Let me tell you about Buenos Aires (almost there).

Thursday.  I stayed up late last night watching a movie for my Universidad de Buenos Aires Argentine history class – we’re meeting with our tutor at 10:30, and I want to be prepared.  My alarm goes off at 8:25, 8:30, 8:35 – I check the weather, doze back off, jerk awake with a start and rush to get ready.  I wake up, as always, to notifications on my phone of all sorts, but the one that catches my eye is Strahan’s new single on Spotify, and I blast it in the empty apartment while I finish getting ready and have it blaring in my ears as I dash out the door. I’m tapping my foot impatiently at the bus stop, sube card in hand, when my phone lights up again with a message in our group text – “Tutoring cancelled!”

With time to spare before my second class of the day, I decide to go home and put a little more effort into my appearance, since I’d basically just thrown clothes and a little mascara on before.  As I’m straightening my hair, I listen to a Matt Chandler sermon on prayer, and how our engagement in prayer – or lack thereof – reflects what we believe about prayer – do we really believe that God hears us, and that He wants us to be in dialogue with Him?  All this in mind, I headed out to a cafe I keep passing that I’ve wanted to visit.  It just opened this year, and it looks super hip – coordinating decor, doodles of coffee cups painted on the walls.  I take a seat in the corner booth, with burlap throw pillows, and smile to myself as I look around at my fellow patrons, most of whom are retirees!  They’re also all clearly regulars – they make jokes with the waiter as he brings them the daily paper and their coffee and call him by name.  I order their desayuno clasico – classic breakfast – cafe con leche and dos medialunas.   I sit there and sip my coffee and think about the fact that three months ago, I would have been petrified of walking into a random cafe on my own and ordering in Spanish.  Today, it didn’t even faze me.  I let that rattle around in my brain for a little while.  I tear into a medialuna, wipe my sticky fingers on a napkin, then I start writing – slowly but surely, I’m compiling a list of places I’ve been, things that I’ve done, and things I’m grateful for in my time here.  I pray, and I’m grateful from my head to my toes for everything I’ve done and seen so far, and for all the stories I can tell from the three short months I’ve been here.  And I ask God to give me eyes to see the blank spots on the list, and I do.  Laying it all out on paper helps me see where I still haven’t been – the Evita Museum, La Boca – and what I’d still like to do.  I check my watch and catch the waiter’s eye – he brings over la cuenta, I hand him a 100 peso bill and he hands me my change.  I leave the tip on the table, zip up my coat, and step out into the sunshine.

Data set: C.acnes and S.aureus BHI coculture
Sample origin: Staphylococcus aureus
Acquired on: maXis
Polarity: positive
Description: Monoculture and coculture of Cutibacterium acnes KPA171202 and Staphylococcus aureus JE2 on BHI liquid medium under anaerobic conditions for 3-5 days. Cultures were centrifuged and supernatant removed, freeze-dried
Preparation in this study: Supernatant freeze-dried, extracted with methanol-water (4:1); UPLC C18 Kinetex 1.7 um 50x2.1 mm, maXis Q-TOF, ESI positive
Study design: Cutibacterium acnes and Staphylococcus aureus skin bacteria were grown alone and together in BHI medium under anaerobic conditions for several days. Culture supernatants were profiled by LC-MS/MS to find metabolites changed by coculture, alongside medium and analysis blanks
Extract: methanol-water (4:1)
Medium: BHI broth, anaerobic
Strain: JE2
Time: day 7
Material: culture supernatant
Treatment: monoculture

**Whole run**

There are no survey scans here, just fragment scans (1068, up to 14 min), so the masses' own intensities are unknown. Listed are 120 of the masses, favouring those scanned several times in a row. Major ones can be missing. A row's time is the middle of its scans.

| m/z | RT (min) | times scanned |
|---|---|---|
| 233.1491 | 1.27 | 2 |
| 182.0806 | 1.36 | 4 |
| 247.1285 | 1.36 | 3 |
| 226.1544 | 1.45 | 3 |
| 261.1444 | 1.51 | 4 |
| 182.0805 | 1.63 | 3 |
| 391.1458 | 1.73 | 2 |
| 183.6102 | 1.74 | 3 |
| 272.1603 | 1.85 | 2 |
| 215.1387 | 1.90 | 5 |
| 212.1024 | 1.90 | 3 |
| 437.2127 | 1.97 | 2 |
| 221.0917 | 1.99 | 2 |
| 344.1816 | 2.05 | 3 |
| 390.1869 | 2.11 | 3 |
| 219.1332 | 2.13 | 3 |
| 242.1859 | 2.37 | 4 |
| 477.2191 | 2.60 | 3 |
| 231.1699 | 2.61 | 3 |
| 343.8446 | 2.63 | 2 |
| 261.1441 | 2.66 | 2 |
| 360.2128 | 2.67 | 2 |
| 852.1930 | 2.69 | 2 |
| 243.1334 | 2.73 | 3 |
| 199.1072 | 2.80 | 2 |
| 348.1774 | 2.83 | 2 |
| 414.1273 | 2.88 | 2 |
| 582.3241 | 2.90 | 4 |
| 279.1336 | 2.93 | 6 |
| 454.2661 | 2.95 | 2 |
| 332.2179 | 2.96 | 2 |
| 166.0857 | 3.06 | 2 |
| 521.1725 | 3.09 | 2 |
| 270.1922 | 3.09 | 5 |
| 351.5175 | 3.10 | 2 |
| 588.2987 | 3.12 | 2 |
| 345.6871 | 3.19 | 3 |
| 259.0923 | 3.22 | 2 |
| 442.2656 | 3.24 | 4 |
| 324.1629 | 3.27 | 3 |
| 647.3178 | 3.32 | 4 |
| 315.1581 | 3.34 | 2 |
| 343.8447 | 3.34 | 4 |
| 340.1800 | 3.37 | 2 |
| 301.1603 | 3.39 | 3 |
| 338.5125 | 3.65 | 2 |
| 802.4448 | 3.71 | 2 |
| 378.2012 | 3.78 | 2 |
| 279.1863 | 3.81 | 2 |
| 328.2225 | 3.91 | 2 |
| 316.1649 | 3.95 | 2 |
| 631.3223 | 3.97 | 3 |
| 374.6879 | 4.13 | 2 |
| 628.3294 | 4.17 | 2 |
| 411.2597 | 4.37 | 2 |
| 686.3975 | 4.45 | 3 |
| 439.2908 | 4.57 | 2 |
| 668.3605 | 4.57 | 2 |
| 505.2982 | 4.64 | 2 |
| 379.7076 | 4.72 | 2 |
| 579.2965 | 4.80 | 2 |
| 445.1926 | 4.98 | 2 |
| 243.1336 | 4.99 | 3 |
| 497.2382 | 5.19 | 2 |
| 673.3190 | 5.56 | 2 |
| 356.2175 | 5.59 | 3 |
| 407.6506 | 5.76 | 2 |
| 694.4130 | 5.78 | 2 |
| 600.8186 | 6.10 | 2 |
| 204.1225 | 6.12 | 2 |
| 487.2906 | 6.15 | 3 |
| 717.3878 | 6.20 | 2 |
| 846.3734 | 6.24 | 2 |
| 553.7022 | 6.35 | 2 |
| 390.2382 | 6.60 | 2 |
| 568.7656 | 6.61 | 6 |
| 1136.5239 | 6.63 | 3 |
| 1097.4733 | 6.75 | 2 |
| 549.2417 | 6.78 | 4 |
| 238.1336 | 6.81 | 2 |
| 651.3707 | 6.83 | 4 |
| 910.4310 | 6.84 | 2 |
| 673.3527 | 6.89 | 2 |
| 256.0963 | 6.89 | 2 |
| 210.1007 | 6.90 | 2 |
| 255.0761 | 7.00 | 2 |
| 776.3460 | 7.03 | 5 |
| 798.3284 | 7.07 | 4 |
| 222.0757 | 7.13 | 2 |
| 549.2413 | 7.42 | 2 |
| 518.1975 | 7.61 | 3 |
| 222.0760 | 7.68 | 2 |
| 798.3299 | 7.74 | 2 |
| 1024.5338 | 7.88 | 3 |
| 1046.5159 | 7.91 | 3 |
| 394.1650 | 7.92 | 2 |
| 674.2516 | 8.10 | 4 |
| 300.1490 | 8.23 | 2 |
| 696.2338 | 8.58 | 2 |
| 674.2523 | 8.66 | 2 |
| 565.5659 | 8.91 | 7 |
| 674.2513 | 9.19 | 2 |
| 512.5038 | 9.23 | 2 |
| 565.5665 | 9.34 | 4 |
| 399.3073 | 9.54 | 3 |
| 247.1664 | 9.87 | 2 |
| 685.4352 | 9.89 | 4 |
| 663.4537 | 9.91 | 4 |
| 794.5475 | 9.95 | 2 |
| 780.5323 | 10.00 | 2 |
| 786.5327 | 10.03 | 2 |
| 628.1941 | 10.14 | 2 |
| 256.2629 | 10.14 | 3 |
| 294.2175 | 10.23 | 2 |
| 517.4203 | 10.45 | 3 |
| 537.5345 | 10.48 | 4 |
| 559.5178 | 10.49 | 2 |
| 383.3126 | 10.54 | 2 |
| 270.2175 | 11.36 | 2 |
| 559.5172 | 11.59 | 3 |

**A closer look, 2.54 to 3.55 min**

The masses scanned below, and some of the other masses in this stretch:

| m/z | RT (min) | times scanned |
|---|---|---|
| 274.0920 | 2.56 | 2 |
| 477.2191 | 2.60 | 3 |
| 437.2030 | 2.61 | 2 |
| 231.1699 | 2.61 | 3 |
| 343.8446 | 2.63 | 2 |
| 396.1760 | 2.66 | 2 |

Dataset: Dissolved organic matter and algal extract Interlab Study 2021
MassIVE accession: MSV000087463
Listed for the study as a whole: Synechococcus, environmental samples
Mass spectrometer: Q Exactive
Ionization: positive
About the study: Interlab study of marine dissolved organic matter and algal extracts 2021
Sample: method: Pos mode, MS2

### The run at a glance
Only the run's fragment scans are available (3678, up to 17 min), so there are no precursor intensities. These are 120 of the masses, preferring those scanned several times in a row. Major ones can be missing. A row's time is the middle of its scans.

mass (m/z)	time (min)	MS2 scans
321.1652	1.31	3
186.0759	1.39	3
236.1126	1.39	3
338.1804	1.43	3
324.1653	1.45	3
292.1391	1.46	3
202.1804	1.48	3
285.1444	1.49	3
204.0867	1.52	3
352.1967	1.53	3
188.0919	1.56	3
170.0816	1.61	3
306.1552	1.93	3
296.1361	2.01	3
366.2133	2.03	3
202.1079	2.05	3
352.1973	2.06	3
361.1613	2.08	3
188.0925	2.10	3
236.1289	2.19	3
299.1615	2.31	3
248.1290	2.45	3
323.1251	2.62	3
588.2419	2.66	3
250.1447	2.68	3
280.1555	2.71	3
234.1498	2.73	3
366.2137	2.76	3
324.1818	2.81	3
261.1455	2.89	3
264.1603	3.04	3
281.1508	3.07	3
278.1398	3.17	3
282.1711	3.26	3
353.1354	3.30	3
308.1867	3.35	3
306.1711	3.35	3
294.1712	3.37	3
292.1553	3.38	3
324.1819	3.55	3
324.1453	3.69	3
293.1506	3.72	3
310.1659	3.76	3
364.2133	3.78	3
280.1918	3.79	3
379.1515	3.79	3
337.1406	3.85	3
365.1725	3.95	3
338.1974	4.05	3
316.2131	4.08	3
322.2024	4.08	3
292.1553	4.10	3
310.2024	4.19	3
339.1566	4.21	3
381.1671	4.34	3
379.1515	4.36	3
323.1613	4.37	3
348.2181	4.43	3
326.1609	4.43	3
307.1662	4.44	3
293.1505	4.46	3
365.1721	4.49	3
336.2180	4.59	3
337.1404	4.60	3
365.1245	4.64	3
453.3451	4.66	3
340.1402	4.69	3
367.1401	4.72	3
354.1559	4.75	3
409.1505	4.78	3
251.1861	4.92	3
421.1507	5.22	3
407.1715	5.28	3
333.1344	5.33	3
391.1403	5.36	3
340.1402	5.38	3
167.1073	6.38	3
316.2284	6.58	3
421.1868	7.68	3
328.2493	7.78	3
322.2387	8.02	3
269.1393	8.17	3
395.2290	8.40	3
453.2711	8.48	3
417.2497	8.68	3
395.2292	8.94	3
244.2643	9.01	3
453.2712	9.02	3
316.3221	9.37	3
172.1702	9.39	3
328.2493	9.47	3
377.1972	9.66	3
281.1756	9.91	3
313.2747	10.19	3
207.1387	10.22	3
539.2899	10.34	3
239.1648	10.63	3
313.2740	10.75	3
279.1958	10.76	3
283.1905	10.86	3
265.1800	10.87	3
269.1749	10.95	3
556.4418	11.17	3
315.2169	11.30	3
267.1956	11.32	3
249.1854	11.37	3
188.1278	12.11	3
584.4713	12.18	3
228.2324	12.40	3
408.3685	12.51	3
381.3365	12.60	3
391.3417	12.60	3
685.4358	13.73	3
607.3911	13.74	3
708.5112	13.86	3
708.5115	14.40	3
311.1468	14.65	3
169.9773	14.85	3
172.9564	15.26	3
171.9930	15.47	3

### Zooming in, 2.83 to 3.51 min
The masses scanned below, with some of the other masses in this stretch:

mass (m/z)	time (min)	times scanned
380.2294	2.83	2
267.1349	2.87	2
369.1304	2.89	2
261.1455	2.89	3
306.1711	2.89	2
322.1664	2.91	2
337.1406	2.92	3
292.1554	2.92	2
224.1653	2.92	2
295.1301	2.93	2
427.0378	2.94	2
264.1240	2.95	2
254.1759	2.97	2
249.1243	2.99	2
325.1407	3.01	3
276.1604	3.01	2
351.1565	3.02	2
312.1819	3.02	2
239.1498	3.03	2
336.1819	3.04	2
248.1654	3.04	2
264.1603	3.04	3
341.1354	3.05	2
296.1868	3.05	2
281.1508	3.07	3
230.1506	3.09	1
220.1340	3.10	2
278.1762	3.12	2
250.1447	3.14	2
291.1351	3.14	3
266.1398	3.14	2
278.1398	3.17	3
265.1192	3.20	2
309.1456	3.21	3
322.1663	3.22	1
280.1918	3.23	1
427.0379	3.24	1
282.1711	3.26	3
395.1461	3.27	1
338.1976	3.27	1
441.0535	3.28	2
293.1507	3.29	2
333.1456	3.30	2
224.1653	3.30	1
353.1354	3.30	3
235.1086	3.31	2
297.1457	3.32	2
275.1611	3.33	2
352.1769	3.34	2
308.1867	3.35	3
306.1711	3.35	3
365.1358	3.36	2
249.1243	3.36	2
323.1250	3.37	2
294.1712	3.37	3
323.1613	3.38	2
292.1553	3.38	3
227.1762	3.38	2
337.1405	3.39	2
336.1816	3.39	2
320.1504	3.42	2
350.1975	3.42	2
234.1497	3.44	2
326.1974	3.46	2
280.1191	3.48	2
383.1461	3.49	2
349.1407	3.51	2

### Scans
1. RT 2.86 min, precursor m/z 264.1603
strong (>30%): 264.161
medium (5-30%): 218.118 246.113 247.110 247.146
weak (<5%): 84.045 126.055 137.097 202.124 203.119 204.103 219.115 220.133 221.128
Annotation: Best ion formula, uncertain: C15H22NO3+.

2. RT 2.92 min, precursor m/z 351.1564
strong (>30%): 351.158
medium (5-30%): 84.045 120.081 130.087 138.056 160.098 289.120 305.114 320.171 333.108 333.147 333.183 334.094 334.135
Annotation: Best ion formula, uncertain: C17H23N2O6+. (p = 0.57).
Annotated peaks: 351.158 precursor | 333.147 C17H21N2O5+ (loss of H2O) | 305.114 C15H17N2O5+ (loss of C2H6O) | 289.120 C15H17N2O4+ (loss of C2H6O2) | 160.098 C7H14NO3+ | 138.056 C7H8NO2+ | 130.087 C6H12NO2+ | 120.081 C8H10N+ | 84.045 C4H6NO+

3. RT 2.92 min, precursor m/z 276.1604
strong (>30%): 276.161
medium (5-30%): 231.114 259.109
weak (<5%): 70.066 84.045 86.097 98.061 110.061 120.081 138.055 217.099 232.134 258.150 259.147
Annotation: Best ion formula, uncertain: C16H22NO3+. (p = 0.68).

In class this afternoon, we’re finishing up our unit on peronismo – the sociopolitical movement led by Juan Peron that began in the 1940s and continues to influence Argentine policy and the public today.  I’ve studied US History for as long as I can remember, and I love how there is always a new piece of time or space to dive into, but I can’t help but also love taking a break from that and learning the bare bones of a history I’ve never known or experienced before in a completely different part of the world, and digging into the details and processes that made the country what it is today.